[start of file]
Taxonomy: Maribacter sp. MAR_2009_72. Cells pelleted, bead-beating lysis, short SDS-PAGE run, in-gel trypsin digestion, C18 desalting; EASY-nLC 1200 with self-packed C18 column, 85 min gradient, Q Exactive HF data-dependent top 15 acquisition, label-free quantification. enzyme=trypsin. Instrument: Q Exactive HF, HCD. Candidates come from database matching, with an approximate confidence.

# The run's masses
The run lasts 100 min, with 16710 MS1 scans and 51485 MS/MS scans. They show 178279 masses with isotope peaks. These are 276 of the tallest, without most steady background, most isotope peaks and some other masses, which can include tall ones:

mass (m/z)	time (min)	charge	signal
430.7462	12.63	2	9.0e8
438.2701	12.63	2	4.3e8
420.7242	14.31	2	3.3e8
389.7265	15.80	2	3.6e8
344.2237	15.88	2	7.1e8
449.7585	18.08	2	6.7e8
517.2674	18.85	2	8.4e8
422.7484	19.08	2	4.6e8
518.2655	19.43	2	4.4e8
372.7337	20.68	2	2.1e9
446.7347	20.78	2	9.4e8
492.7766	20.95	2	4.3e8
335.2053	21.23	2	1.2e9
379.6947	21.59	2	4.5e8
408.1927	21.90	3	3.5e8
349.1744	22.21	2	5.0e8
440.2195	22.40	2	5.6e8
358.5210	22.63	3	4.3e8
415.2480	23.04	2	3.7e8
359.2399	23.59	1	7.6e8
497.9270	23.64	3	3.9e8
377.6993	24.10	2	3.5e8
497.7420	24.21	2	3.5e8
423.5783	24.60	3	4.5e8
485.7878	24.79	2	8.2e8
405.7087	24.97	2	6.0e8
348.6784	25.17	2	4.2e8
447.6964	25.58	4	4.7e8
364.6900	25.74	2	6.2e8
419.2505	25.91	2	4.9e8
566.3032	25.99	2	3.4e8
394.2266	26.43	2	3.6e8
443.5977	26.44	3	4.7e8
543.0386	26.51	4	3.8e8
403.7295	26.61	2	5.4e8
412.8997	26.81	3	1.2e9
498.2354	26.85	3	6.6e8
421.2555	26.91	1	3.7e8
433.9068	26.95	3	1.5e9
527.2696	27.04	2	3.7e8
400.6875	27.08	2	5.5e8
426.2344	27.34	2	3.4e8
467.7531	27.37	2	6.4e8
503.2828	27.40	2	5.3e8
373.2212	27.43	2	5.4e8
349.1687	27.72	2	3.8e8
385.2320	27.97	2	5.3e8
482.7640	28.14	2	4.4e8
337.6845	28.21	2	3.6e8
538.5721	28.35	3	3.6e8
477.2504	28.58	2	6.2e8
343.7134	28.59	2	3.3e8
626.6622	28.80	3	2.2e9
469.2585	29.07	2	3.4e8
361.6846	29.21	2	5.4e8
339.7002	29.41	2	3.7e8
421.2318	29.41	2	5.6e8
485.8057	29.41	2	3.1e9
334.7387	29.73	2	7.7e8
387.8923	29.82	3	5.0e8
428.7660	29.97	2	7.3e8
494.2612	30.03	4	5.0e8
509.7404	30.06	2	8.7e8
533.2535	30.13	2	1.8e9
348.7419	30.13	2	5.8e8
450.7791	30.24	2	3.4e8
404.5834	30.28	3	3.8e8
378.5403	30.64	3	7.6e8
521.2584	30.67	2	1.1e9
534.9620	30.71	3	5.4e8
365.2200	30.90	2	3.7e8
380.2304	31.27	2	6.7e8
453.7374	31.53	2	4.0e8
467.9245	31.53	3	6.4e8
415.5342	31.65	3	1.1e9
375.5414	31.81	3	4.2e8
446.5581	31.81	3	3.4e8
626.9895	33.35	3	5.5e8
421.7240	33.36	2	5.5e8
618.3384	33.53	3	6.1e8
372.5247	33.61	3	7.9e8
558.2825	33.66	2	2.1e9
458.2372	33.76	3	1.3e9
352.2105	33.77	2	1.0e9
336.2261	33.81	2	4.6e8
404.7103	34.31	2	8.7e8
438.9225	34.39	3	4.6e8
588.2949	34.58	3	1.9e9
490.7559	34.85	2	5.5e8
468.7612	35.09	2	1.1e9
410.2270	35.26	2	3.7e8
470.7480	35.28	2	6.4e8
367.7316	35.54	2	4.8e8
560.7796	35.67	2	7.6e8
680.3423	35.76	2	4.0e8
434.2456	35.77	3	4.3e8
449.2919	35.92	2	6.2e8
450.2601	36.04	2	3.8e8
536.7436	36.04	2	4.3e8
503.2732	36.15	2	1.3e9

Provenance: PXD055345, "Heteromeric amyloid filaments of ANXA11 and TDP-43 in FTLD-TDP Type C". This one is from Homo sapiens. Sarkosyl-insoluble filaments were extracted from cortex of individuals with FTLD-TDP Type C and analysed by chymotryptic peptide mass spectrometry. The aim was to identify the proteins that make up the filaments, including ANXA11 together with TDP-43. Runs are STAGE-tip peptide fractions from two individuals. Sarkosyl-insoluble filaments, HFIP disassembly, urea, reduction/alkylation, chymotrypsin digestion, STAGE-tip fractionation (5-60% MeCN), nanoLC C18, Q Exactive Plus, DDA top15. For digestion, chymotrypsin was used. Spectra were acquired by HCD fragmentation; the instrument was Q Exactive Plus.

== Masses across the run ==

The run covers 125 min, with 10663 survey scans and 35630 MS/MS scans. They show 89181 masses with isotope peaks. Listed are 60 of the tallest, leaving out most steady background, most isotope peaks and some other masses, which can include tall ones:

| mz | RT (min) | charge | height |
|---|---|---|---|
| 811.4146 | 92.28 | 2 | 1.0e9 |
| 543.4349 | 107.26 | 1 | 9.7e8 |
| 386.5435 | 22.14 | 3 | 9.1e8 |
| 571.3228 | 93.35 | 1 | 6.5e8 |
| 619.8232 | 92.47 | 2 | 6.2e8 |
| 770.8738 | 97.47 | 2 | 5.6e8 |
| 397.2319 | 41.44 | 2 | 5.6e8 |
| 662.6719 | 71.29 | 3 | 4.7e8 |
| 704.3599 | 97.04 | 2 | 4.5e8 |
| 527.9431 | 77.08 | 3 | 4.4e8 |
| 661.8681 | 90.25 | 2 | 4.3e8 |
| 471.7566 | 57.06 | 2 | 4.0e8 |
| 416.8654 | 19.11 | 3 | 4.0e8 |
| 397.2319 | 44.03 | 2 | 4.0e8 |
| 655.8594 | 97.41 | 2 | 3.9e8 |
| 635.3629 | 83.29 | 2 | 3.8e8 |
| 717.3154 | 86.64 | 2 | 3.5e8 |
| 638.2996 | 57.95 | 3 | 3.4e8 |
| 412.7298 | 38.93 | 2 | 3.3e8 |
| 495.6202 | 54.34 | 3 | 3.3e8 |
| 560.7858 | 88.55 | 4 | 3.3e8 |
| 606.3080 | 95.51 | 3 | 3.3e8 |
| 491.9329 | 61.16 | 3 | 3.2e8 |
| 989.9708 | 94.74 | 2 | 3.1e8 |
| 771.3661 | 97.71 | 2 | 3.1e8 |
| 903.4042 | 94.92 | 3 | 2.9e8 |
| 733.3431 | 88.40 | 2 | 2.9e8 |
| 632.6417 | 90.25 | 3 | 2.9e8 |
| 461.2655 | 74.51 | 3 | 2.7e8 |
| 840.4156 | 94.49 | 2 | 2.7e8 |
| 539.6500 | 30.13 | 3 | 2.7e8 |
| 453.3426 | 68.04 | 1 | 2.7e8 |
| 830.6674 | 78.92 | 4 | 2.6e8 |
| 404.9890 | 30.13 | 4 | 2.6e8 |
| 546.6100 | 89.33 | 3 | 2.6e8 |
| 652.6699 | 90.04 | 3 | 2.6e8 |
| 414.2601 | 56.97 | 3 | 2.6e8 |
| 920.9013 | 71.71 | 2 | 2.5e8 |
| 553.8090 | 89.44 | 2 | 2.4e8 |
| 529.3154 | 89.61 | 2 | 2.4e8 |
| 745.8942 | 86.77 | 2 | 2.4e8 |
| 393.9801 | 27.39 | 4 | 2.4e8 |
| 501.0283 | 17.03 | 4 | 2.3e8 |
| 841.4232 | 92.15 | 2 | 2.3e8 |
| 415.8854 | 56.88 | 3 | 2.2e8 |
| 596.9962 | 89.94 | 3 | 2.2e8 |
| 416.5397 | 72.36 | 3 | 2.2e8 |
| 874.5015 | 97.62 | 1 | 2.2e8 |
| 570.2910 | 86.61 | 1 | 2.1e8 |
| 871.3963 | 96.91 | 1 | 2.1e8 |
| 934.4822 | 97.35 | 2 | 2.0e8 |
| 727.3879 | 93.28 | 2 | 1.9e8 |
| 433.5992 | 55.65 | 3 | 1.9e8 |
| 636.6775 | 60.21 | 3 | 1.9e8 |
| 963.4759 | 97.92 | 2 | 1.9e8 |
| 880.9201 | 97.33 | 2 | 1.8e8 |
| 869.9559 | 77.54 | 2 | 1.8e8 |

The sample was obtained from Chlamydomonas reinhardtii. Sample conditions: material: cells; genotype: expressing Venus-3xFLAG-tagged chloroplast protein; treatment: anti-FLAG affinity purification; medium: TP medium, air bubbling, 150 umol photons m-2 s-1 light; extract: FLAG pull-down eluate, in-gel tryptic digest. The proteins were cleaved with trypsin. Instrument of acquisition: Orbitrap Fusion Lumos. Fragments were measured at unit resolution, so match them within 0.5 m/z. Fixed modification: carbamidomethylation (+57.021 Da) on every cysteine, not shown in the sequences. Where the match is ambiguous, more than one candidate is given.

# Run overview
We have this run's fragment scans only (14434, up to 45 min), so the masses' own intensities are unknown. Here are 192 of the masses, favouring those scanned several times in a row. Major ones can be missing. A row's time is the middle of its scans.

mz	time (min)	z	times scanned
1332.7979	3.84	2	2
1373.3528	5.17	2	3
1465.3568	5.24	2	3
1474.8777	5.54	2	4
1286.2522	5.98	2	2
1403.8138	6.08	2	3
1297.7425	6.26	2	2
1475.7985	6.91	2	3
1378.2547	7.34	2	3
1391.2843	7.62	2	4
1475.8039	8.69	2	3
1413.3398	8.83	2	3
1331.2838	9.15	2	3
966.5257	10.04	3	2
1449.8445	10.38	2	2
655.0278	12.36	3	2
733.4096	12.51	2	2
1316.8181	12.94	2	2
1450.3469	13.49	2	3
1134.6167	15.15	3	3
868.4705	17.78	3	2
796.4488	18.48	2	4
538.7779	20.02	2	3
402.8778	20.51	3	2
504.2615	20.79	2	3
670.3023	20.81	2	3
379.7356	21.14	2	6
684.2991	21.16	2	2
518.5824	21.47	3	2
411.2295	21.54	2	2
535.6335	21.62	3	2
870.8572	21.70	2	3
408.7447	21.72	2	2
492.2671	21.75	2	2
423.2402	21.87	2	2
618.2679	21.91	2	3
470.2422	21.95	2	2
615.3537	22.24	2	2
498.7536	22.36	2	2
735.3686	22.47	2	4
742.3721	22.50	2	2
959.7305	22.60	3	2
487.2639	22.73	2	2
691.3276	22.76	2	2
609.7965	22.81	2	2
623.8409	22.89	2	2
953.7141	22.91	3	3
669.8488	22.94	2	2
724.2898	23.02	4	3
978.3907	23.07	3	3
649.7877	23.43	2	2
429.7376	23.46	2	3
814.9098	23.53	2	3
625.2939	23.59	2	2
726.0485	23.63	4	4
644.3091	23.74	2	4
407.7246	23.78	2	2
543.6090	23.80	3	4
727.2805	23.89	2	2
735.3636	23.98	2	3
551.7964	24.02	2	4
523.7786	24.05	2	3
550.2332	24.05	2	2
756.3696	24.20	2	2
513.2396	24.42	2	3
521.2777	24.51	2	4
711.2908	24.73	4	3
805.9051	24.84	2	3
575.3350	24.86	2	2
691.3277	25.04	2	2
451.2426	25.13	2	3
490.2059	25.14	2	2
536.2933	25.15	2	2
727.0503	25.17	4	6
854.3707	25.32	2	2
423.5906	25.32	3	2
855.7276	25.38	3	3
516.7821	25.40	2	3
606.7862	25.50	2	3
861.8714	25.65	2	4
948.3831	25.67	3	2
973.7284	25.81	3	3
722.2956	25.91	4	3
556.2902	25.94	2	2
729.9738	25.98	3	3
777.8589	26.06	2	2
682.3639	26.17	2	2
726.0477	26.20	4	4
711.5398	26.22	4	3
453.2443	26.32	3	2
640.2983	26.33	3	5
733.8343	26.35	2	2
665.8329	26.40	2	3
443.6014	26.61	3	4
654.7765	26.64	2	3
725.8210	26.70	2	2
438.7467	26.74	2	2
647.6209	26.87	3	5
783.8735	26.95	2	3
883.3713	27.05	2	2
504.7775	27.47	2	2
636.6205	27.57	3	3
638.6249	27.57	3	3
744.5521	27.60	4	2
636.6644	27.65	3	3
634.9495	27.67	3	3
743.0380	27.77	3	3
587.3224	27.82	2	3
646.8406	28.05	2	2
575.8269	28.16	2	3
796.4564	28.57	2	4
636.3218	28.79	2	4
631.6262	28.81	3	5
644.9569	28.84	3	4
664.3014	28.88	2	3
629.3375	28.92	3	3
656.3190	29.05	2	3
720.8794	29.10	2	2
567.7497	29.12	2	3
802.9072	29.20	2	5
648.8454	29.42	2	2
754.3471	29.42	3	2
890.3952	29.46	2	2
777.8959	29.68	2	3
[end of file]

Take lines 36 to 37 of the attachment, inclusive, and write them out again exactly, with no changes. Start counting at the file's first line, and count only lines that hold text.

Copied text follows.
394.2266	26.43	2	3.6e8
443.5977	26.44	3	4.7e8